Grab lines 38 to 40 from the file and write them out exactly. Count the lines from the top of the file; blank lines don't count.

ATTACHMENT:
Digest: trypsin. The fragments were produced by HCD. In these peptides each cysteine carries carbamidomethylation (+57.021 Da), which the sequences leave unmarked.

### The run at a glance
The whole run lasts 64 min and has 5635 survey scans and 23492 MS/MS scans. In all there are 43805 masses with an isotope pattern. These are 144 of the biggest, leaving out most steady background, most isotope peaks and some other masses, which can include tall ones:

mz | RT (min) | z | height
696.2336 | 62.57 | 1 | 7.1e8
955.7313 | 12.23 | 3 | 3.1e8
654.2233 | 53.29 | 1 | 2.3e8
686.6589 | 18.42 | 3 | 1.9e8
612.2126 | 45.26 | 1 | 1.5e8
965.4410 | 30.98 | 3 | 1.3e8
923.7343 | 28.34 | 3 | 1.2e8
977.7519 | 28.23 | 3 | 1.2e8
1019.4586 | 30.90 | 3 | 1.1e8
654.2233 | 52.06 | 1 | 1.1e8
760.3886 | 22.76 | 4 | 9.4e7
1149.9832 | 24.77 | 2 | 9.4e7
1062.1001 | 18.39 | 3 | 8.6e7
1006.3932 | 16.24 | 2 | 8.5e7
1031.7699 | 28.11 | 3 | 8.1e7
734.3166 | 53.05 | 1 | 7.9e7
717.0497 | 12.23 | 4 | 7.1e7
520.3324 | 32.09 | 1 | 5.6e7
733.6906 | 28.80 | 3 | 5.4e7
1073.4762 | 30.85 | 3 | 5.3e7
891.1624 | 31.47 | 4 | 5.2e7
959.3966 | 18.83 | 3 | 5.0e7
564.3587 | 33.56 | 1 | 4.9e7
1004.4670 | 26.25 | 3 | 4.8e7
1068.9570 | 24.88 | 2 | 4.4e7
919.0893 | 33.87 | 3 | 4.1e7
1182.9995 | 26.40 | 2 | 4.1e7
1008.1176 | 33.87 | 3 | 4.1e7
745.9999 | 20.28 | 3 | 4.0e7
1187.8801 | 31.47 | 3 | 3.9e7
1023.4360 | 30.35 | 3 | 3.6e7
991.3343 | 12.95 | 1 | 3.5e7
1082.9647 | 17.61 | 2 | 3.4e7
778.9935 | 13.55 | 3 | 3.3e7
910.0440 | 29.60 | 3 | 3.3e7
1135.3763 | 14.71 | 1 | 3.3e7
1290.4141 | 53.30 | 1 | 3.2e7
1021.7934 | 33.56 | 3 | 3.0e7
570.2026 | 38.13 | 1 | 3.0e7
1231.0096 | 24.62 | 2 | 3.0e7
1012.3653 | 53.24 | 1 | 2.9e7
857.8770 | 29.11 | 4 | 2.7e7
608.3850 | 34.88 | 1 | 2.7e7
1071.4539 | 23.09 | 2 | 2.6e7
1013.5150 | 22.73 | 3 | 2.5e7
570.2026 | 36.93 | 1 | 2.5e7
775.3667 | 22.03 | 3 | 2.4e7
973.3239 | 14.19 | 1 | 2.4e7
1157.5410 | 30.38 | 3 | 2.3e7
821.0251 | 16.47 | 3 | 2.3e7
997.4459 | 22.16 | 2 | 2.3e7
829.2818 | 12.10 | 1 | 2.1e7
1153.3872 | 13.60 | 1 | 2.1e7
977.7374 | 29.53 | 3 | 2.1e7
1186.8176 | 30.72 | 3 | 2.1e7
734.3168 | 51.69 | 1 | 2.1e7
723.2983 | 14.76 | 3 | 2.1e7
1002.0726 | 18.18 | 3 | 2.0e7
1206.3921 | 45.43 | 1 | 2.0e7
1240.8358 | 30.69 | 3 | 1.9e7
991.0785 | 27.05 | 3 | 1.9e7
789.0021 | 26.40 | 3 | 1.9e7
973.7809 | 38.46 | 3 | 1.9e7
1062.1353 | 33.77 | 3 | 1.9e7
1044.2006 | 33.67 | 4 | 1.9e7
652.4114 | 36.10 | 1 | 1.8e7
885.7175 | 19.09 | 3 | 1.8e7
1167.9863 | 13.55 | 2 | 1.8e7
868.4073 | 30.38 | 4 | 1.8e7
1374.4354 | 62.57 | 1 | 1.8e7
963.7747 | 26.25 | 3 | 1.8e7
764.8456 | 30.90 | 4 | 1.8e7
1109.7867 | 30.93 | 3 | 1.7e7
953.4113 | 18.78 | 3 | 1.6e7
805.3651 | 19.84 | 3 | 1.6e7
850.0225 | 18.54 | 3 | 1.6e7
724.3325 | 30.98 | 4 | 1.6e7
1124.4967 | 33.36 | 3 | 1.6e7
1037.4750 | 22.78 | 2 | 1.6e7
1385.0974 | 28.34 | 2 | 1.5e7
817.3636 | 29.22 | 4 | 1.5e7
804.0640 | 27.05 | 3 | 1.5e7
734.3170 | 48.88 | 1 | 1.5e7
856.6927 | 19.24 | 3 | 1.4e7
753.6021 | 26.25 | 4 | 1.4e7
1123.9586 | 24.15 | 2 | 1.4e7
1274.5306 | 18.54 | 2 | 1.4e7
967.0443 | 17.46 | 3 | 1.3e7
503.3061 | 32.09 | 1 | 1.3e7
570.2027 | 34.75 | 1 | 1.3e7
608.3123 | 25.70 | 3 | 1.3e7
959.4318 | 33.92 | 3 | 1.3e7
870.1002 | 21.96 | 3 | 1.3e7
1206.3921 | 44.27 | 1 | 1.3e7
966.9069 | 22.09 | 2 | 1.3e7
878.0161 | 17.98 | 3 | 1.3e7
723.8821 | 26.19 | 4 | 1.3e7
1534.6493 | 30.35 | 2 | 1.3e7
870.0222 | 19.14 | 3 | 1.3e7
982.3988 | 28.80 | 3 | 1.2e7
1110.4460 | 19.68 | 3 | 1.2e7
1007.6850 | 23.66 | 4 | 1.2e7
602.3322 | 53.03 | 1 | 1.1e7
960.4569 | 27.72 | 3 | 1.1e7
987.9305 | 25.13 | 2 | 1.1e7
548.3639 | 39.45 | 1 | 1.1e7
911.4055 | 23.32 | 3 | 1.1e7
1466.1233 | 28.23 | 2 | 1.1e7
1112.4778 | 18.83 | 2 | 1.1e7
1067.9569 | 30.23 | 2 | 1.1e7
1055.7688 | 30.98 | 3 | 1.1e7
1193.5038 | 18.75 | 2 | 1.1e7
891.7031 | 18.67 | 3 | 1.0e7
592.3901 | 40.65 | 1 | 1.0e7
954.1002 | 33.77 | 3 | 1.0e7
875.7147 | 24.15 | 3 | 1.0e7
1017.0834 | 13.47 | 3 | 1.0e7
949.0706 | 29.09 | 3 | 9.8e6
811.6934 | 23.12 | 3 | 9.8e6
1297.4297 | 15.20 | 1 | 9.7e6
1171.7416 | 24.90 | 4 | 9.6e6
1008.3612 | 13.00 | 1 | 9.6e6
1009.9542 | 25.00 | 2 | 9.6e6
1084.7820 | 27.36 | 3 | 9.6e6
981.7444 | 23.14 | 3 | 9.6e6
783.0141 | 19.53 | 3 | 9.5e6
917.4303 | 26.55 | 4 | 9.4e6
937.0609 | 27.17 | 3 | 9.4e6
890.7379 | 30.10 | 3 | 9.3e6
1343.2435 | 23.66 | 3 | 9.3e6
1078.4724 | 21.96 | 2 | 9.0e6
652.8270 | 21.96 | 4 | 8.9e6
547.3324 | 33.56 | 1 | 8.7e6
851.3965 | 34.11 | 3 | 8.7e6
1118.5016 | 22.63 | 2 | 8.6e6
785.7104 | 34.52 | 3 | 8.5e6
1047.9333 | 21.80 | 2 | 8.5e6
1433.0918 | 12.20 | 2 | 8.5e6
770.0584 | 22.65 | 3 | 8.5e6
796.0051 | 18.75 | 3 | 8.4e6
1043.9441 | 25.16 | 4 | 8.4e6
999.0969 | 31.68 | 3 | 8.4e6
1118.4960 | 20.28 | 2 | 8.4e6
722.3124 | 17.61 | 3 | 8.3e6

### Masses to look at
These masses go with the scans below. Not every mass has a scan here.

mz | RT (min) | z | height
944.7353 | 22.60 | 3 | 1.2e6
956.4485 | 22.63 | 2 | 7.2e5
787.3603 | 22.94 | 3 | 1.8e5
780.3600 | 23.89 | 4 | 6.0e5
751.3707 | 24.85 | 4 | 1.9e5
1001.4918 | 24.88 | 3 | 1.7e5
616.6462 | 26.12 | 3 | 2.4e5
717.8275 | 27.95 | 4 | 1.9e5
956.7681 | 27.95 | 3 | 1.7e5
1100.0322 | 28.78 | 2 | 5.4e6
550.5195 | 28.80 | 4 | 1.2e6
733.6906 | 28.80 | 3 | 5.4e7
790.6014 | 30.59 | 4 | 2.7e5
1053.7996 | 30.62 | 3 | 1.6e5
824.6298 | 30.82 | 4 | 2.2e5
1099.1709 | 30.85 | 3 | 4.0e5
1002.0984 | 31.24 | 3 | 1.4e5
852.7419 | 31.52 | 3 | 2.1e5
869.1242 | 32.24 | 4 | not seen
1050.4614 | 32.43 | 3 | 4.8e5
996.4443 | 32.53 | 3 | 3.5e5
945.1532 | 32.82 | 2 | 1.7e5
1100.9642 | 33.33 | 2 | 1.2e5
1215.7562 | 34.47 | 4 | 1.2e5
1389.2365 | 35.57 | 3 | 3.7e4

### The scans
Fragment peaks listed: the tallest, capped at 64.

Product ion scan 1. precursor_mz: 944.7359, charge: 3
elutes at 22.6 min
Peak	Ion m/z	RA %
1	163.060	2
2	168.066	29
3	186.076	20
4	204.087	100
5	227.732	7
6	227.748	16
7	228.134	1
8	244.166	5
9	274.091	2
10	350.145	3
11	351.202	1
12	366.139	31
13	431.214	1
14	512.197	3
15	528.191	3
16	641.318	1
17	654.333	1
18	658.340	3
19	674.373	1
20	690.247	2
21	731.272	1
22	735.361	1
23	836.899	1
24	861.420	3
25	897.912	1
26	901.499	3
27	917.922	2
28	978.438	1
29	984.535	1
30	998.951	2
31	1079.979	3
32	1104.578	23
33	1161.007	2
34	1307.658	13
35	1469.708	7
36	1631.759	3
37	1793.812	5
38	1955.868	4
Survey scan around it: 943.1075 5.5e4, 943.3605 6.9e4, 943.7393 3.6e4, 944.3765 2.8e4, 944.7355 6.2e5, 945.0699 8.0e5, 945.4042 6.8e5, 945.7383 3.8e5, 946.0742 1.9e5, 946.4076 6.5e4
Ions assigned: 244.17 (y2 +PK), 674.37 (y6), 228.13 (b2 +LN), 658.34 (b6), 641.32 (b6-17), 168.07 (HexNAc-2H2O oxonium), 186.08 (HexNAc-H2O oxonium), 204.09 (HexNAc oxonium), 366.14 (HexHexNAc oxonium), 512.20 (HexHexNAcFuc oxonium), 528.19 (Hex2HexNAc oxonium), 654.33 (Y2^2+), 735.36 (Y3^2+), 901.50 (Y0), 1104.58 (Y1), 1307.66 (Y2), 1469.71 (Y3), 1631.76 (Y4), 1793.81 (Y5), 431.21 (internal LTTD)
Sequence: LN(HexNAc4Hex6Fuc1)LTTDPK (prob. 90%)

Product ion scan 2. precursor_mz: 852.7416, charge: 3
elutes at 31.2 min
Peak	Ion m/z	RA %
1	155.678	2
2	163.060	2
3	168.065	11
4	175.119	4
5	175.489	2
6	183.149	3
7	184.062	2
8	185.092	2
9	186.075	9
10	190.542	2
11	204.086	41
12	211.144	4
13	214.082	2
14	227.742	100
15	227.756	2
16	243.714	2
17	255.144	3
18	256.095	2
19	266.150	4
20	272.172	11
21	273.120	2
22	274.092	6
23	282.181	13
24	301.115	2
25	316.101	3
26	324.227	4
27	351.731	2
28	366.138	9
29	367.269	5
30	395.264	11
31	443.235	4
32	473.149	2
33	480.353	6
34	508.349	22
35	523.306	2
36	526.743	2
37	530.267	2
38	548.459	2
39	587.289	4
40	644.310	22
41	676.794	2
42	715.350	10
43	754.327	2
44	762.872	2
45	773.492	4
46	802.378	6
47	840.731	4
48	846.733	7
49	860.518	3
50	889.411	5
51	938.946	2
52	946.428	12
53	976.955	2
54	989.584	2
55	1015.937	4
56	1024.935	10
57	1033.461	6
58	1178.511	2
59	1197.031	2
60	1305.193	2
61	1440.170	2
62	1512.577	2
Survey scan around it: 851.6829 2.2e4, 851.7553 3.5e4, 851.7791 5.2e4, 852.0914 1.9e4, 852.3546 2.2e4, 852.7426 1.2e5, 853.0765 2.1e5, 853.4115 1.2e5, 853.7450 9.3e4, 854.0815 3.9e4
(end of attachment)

778.9935 | 13.55 | 3 | 3.3e7
910.0440 | 29.60 | 3 | 3.3e7
1135.3763 | 14.71 | 1 | 3.3e7